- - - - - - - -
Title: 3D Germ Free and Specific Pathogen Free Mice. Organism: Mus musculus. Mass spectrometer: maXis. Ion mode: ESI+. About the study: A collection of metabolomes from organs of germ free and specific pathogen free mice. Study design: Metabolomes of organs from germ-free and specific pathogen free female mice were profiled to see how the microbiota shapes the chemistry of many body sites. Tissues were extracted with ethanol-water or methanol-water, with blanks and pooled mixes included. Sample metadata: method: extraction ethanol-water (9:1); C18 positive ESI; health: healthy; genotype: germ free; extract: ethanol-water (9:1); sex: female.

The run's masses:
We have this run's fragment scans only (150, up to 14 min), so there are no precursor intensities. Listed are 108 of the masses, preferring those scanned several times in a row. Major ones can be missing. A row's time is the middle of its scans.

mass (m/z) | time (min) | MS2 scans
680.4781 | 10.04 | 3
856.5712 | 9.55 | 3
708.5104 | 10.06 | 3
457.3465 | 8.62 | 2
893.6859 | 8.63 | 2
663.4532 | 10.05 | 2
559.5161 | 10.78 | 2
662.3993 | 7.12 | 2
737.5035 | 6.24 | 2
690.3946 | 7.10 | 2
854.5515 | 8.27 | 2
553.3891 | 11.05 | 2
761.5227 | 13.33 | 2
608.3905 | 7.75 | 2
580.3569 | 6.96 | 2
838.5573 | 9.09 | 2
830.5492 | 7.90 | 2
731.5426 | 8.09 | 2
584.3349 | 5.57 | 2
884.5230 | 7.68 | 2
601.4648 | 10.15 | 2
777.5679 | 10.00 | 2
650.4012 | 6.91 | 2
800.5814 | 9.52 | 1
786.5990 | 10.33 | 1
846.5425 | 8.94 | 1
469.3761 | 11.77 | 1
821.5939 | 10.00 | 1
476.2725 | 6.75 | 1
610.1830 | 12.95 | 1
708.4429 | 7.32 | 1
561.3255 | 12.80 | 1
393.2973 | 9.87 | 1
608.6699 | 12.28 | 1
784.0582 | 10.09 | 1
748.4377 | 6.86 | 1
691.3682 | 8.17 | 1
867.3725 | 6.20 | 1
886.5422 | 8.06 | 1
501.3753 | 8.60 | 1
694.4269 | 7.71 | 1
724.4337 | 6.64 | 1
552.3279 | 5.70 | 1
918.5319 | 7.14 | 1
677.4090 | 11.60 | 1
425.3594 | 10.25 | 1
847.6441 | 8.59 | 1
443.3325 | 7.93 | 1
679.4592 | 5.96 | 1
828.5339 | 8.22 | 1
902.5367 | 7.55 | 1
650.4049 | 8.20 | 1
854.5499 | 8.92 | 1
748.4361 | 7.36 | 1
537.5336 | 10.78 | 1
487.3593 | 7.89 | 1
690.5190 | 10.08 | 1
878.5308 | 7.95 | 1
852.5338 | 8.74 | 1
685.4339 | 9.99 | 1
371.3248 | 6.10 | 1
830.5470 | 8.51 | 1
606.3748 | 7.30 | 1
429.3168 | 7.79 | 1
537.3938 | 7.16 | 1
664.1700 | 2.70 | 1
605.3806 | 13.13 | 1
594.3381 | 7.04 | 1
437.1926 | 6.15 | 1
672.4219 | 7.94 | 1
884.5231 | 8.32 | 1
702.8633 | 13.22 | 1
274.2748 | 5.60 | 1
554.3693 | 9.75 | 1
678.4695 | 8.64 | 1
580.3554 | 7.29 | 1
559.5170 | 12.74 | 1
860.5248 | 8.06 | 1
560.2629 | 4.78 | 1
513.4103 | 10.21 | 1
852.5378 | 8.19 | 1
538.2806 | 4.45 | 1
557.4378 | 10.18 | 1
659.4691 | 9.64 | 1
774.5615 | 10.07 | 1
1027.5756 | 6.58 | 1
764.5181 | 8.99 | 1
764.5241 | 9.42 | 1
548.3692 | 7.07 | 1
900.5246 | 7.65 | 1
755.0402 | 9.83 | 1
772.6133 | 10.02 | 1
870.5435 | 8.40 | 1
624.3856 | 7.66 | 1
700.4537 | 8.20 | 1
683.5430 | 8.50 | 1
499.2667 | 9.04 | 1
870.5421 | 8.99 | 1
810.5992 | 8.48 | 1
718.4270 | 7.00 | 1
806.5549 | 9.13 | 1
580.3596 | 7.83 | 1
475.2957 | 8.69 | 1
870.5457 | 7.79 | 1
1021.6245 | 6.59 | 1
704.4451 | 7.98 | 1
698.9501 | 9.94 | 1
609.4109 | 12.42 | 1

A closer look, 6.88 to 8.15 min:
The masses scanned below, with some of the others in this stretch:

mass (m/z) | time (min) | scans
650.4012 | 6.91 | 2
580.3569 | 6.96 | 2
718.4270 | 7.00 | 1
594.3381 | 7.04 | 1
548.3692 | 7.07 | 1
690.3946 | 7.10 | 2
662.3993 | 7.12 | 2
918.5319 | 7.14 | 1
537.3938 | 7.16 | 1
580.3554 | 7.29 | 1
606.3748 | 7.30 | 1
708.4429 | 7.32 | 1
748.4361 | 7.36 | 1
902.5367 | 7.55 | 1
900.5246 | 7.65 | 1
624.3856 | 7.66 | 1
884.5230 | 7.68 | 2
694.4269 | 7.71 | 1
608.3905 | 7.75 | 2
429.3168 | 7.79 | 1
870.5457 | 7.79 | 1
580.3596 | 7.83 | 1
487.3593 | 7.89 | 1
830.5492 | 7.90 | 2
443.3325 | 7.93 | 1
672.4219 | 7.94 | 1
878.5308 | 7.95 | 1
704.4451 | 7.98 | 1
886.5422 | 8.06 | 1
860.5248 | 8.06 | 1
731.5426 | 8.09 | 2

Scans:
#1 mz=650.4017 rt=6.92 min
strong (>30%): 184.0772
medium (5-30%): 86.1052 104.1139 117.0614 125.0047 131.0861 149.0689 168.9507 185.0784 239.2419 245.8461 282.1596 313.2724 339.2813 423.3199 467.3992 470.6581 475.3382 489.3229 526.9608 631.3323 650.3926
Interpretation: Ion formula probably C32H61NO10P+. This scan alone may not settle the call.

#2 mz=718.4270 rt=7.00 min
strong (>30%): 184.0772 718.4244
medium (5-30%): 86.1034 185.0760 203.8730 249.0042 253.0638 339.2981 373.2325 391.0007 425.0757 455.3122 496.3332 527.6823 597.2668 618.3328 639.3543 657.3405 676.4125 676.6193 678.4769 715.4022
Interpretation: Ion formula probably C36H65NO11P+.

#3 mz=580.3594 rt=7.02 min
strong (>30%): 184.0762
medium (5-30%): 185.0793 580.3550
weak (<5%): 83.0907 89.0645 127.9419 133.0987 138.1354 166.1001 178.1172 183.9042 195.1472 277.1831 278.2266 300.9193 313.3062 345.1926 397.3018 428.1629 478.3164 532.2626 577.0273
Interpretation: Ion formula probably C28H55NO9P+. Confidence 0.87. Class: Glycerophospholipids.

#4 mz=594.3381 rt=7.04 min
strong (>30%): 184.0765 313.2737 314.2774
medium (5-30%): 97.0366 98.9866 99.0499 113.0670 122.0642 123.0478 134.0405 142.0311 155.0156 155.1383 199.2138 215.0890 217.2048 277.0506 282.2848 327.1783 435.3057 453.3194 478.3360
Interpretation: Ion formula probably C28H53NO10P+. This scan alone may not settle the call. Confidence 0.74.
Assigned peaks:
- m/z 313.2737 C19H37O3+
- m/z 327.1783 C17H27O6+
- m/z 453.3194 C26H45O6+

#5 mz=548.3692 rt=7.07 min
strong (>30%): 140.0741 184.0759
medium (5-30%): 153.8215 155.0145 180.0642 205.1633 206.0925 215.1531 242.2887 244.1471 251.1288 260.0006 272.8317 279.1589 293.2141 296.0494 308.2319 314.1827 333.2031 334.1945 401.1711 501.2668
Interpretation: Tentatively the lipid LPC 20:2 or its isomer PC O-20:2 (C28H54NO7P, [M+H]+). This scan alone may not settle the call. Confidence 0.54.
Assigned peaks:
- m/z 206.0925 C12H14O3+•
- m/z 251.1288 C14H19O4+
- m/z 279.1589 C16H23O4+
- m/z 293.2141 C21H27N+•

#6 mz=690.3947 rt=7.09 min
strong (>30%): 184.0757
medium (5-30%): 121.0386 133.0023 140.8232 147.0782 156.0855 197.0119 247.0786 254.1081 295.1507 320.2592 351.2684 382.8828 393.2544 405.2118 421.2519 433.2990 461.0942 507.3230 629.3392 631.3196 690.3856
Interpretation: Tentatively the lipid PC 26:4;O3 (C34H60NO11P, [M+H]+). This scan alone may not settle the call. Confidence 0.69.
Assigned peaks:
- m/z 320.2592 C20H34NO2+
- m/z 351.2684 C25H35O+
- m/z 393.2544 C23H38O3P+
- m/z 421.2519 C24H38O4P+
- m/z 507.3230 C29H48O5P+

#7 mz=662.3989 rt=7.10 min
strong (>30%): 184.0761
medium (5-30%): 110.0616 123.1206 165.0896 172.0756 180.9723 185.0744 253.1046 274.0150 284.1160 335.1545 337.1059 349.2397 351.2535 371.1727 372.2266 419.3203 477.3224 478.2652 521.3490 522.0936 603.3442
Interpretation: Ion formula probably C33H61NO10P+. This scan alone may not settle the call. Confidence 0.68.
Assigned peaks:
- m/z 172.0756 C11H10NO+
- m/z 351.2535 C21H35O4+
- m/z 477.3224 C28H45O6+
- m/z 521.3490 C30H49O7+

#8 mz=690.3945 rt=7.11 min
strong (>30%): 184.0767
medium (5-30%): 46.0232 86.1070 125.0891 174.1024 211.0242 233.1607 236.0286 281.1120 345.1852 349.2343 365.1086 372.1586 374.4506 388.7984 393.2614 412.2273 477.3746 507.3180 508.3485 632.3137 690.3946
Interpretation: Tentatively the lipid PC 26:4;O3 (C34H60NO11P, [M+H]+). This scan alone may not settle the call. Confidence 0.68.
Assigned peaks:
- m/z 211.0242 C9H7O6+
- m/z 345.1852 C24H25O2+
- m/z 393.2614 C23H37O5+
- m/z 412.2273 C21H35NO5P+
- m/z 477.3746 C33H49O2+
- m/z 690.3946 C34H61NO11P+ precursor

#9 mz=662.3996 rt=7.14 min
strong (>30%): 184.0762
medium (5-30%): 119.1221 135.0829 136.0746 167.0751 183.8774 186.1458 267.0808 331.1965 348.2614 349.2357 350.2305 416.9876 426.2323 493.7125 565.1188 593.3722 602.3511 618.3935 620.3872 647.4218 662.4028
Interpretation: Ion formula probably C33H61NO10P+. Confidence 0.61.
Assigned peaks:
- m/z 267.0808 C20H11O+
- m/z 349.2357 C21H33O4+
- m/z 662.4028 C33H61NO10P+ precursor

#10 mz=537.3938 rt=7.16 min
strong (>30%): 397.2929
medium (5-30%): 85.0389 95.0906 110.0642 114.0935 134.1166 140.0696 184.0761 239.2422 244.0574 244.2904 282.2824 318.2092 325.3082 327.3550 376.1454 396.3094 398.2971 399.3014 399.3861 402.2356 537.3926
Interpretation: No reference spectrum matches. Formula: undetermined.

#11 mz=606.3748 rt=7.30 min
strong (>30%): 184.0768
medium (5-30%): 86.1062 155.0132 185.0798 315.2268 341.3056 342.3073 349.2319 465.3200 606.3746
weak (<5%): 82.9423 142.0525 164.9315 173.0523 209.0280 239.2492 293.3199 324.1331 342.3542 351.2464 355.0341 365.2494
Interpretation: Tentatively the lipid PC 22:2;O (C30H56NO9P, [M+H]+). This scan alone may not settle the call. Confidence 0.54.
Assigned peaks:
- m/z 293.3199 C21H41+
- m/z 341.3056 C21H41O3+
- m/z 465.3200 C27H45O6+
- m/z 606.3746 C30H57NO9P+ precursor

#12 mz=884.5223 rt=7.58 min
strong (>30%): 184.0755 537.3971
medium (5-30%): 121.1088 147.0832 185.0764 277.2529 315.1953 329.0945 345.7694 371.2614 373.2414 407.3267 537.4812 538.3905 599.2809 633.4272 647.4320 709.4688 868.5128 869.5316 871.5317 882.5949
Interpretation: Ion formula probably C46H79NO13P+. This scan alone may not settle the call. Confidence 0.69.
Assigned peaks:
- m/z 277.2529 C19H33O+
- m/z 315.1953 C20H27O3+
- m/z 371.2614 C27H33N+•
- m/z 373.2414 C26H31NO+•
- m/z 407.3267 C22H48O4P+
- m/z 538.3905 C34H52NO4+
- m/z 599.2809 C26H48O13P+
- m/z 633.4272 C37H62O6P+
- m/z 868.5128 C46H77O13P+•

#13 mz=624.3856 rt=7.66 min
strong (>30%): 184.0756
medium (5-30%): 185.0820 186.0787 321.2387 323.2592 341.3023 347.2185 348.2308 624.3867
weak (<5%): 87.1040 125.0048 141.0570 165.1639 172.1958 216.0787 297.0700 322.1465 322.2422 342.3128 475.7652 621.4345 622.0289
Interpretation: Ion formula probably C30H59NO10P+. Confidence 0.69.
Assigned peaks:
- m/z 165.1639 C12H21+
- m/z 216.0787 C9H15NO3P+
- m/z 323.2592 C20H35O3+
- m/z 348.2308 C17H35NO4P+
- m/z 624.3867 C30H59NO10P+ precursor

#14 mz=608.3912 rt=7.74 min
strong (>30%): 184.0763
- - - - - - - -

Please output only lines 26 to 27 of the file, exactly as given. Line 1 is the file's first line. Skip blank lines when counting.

777.5679 | 10.00 | 2
650.4012 | 6.91 | 2